Insular Danish (Danish: Ømål) are the traditional Danish dialects spoken on the islands of Zealand, Langeland, Funen, Falster, Lolland, and Møn. They are recorded in the Dictionary of Danish Insular Danish (Ømålsordbogen) which has been collected since the 1920s, and published in biannual volumes since 1992. There are significant differences between the different insular varieties, but they also share a number of features. A major difference is between Modern Danish and the traditional insular dialects are that some of them lack the stød but kept the tonal accent. Also, they kept three noun genders.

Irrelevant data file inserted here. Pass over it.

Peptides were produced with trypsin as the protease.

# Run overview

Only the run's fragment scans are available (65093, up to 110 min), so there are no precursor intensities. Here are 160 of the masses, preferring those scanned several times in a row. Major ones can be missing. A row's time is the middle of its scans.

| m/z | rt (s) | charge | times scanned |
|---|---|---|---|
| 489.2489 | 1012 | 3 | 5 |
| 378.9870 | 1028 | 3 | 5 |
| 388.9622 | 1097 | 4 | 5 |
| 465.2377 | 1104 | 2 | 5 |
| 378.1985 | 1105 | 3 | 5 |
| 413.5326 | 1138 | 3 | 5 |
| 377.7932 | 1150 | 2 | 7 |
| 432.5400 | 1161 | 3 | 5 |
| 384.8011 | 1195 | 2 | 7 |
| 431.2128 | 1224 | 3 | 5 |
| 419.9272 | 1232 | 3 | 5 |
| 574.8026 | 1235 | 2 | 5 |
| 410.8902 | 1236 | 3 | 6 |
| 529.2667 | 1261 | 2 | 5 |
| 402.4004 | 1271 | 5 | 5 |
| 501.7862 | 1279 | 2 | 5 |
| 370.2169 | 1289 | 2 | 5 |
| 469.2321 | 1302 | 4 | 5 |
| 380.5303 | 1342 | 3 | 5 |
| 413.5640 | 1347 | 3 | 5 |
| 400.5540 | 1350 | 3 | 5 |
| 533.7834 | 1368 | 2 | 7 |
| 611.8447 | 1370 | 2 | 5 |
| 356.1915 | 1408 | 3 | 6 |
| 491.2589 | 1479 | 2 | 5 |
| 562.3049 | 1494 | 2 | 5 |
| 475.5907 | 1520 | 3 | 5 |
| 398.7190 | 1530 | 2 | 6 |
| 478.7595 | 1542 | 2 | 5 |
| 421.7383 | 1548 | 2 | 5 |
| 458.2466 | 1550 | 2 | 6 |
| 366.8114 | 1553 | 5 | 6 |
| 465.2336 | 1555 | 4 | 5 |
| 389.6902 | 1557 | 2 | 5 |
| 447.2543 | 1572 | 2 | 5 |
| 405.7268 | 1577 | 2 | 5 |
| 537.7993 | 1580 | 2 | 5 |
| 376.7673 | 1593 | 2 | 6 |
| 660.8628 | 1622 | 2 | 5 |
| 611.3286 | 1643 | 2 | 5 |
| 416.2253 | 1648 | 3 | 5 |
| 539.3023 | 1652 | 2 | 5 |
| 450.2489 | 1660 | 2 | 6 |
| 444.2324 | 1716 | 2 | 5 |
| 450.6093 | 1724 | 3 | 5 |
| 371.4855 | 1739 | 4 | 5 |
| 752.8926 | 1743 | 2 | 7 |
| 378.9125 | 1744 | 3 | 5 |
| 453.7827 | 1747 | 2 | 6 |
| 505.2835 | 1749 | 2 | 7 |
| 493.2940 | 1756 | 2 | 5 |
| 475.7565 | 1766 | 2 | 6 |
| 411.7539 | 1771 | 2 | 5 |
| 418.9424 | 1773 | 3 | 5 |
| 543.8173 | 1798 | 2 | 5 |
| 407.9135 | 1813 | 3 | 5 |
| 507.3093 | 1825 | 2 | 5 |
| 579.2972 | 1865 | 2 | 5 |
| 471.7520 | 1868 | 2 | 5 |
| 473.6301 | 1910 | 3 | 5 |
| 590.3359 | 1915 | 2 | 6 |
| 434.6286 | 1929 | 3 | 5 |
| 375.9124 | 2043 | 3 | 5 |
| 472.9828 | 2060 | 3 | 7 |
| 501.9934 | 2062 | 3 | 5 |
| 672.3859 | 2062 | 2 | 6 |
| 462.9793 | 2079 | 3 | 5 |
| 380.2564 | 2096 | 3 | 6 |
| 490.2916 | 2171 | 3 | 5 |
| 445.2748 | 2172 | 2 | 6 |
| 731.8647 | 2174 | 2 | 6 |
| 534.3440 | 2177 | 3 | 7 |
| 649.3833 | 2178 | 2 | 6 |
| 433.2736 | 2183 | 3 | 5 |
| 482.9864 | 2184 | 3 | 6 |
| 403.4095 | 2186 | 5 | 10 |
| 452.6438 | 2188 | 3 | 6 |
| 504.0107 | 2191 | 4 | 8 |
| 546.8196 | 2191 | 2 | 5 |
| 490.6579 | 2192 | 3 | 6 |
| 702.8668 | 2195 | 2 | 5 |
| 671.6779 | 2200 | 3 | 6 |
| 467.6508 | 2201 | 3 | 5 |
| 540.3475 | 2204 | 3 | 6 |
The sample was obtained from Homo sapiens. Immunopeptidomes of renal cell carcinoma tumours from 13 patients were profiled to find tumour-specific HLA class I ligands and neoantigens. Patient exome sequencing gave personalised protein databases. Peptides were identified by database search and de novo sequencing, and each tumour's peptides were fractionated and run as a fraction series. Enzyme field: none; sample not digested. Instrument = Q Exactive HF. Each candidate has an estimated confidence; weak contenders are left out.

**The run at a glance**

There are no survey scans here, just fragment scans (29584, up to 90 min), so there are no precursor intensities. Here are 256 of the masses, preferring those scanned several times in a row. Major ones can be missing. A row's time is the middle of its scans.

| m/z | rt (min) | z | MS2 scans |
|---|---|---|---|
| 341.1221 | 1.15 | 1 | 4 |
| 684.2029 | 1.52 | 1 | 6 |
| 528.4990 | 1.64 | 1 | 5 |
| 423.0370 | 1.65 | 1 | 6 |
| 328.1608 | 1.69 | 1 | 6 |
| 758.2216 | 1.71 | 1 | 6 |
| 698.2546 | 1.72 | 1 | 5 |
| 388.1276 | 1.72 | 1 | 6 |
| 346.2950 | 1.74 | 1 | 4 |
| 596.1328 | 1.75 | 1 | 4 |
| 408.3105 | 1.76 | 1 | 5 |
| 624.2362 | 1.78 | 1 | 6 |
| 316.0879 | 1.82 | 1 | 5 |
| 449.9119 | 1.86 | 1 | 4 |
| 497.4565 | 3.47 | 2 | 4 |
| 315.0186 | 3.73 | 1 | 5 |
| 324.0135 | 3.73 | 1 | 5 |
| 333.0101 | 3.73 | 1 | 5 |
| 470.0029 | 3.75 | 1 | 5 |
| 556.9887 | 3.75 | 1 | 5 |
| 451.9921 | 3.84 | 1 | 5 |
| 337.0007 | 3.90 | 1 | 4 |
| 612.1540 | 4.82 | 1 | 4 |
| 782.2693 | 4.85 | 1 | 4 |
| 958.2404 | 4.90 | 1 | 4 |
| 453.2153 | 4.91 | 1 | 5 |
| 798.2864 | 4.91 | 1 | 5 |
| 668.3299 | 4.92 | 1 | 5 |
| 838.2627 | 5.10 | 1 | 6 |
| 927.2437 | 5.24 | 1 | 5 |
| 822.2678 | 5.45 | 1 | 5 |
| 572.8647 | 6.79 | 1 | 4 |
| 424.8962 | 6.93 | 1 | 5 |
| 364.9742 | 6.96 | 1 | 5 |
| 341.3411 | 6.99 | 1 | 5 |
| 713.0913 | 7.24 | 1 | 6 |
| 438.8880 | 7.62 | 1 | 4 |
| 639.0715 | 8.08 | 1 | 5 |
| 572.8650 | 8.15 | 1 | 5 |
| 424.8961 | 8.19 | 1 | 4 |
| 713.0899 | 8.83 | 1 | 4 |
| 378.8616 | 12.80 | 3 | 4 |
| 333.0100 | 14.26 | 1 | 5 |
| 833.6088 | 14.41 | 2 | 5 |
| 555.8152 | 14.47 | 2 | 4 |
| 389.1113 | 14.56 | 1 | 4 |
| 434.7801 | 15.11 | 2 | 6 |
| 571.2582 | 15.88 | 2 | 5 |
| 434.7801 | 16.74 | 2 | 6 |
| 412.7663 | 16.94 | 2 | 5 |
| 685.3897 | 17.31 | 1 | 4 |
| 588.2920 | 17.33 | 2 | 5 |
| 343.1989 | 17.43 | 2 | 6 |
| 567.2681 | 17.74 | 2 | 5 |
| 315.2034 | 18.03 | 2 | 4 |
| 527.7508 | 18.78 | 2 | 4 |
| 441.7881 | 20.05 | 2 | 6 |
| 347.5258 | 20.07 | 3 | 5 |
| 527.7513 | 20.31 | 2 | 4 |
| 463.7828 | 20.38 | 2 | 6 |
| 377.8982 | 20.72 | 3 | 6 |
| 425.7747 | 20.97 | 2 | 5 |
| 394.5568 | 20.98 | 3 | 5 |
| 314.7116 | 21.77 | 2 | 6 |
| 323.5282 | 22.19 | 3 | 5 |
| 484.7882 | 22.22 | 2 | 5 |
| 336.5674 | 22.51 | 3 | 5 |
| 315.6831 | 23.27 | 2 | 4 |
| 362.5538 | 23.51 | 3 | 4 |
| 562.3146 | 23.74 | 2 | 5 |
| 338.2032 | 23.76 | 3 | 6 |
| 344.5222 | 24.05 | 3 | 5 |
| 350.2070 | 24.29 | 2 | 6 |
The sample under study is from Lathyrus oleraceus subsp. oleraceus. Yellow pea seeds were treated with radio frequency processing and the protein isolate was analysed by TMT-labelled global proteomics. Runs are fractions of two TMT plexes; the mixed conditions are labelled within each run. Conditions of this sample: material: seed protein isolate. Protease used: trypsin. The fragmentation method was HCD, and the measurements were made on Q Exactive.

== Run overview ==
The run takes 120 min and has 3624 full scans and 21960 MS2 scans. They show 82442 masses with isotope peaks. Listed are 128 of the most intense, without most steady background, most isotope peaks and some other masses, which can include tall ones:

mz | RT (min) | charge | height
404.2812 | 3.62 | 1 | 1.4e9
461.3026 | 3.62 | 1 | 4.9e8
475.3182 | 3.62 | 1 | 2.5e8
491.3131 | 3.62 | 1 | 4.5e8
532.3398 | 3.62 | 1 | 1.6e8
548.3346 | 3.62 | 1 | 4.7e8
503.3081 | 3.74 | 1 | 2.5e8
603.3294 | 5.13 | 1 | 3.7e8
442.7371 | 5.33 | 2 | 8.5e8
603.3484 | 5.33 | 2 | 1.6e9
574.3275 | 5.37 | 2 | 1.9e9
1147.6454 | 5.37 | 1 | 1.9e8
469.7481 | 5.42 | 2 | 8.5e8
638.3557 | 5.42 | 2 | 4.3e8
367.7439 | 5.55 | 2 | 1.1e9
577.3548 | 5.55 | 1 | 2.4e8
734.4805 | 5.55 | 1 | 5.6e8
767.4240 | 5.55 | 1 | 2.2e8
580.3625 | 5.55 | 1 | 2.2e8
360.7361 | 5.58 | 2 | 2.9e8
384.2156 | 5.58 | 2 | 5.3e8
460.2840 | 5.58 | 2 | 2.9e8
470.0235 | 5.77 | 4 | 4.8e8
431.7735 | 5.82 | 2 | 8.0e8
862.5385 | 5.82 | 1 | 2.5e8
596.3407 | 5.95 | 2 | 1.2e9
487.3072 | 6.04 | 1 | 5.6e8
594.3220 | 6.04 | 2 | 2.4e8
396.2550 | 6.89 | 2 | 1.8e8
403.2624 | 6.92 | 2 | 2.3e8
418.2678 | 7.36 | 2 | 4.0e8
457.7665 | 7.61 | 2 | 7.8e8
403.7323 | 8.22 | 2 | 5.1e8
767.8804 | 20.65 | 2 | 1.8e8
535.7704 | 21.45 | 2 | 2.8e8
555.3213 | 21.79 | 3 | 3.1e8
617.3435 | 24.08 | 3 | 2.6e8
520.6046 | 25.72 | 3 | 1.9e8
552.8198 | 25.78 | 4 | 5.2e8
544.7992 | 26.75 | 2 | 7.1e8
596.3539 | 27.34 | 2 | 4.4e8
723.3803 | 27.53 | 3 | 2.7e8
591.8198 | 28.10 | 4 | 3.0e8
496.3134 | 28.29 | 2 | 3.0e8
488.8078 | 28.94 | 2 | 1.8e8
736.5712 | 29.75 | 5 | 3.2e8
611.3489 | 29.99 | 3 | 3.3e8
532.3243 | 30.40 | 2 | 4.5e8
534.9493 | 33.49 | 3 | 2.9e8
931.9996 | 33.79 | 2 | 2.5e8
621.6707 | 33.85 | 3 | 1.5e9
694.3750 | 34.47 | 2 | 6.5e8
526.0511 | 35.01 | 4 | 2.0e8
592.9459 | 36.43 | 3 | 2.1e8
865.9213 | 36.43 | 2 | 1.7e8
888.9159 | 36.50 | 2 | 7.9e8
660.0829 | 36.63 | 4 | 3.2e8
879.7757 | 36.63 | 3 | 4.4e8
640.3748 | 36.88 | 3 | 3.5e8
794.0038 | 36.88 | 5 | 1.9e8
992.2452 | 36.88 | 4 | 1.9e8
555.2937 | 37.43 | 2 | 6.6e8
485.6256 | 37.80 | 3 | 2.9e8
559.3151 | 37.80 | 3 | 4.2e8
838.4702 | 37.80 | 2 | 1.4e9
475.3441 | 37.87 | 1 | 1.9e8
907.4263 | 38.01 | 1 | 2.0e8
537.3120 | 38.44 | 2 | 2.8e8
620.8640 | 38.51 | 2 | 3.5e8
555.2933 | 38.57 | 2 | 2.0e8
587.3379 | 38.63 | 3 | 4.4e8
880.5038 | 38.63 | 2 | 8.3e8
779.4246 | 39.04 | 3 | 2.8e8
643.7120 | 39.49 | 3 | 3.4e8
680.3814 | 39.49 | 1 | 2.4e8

Insular Danish kept three grammatical genders, but most other Danish varieties reduced the gender system to two. By 1900, Zealand insular dialects had been reduced to two genders under the influence from the standard language, but other varieties like Funen dialect had not.
The old Insular or Funen dialect could also use personal pronouns in certain cases, particularly to refer to animals. A classic example in traditional Funen dialect is the sentence Katti, han får unger (literally, The cat, he is having kittens). The cat is masculine in gender and so referred to as han ("he") even if it is a female cat.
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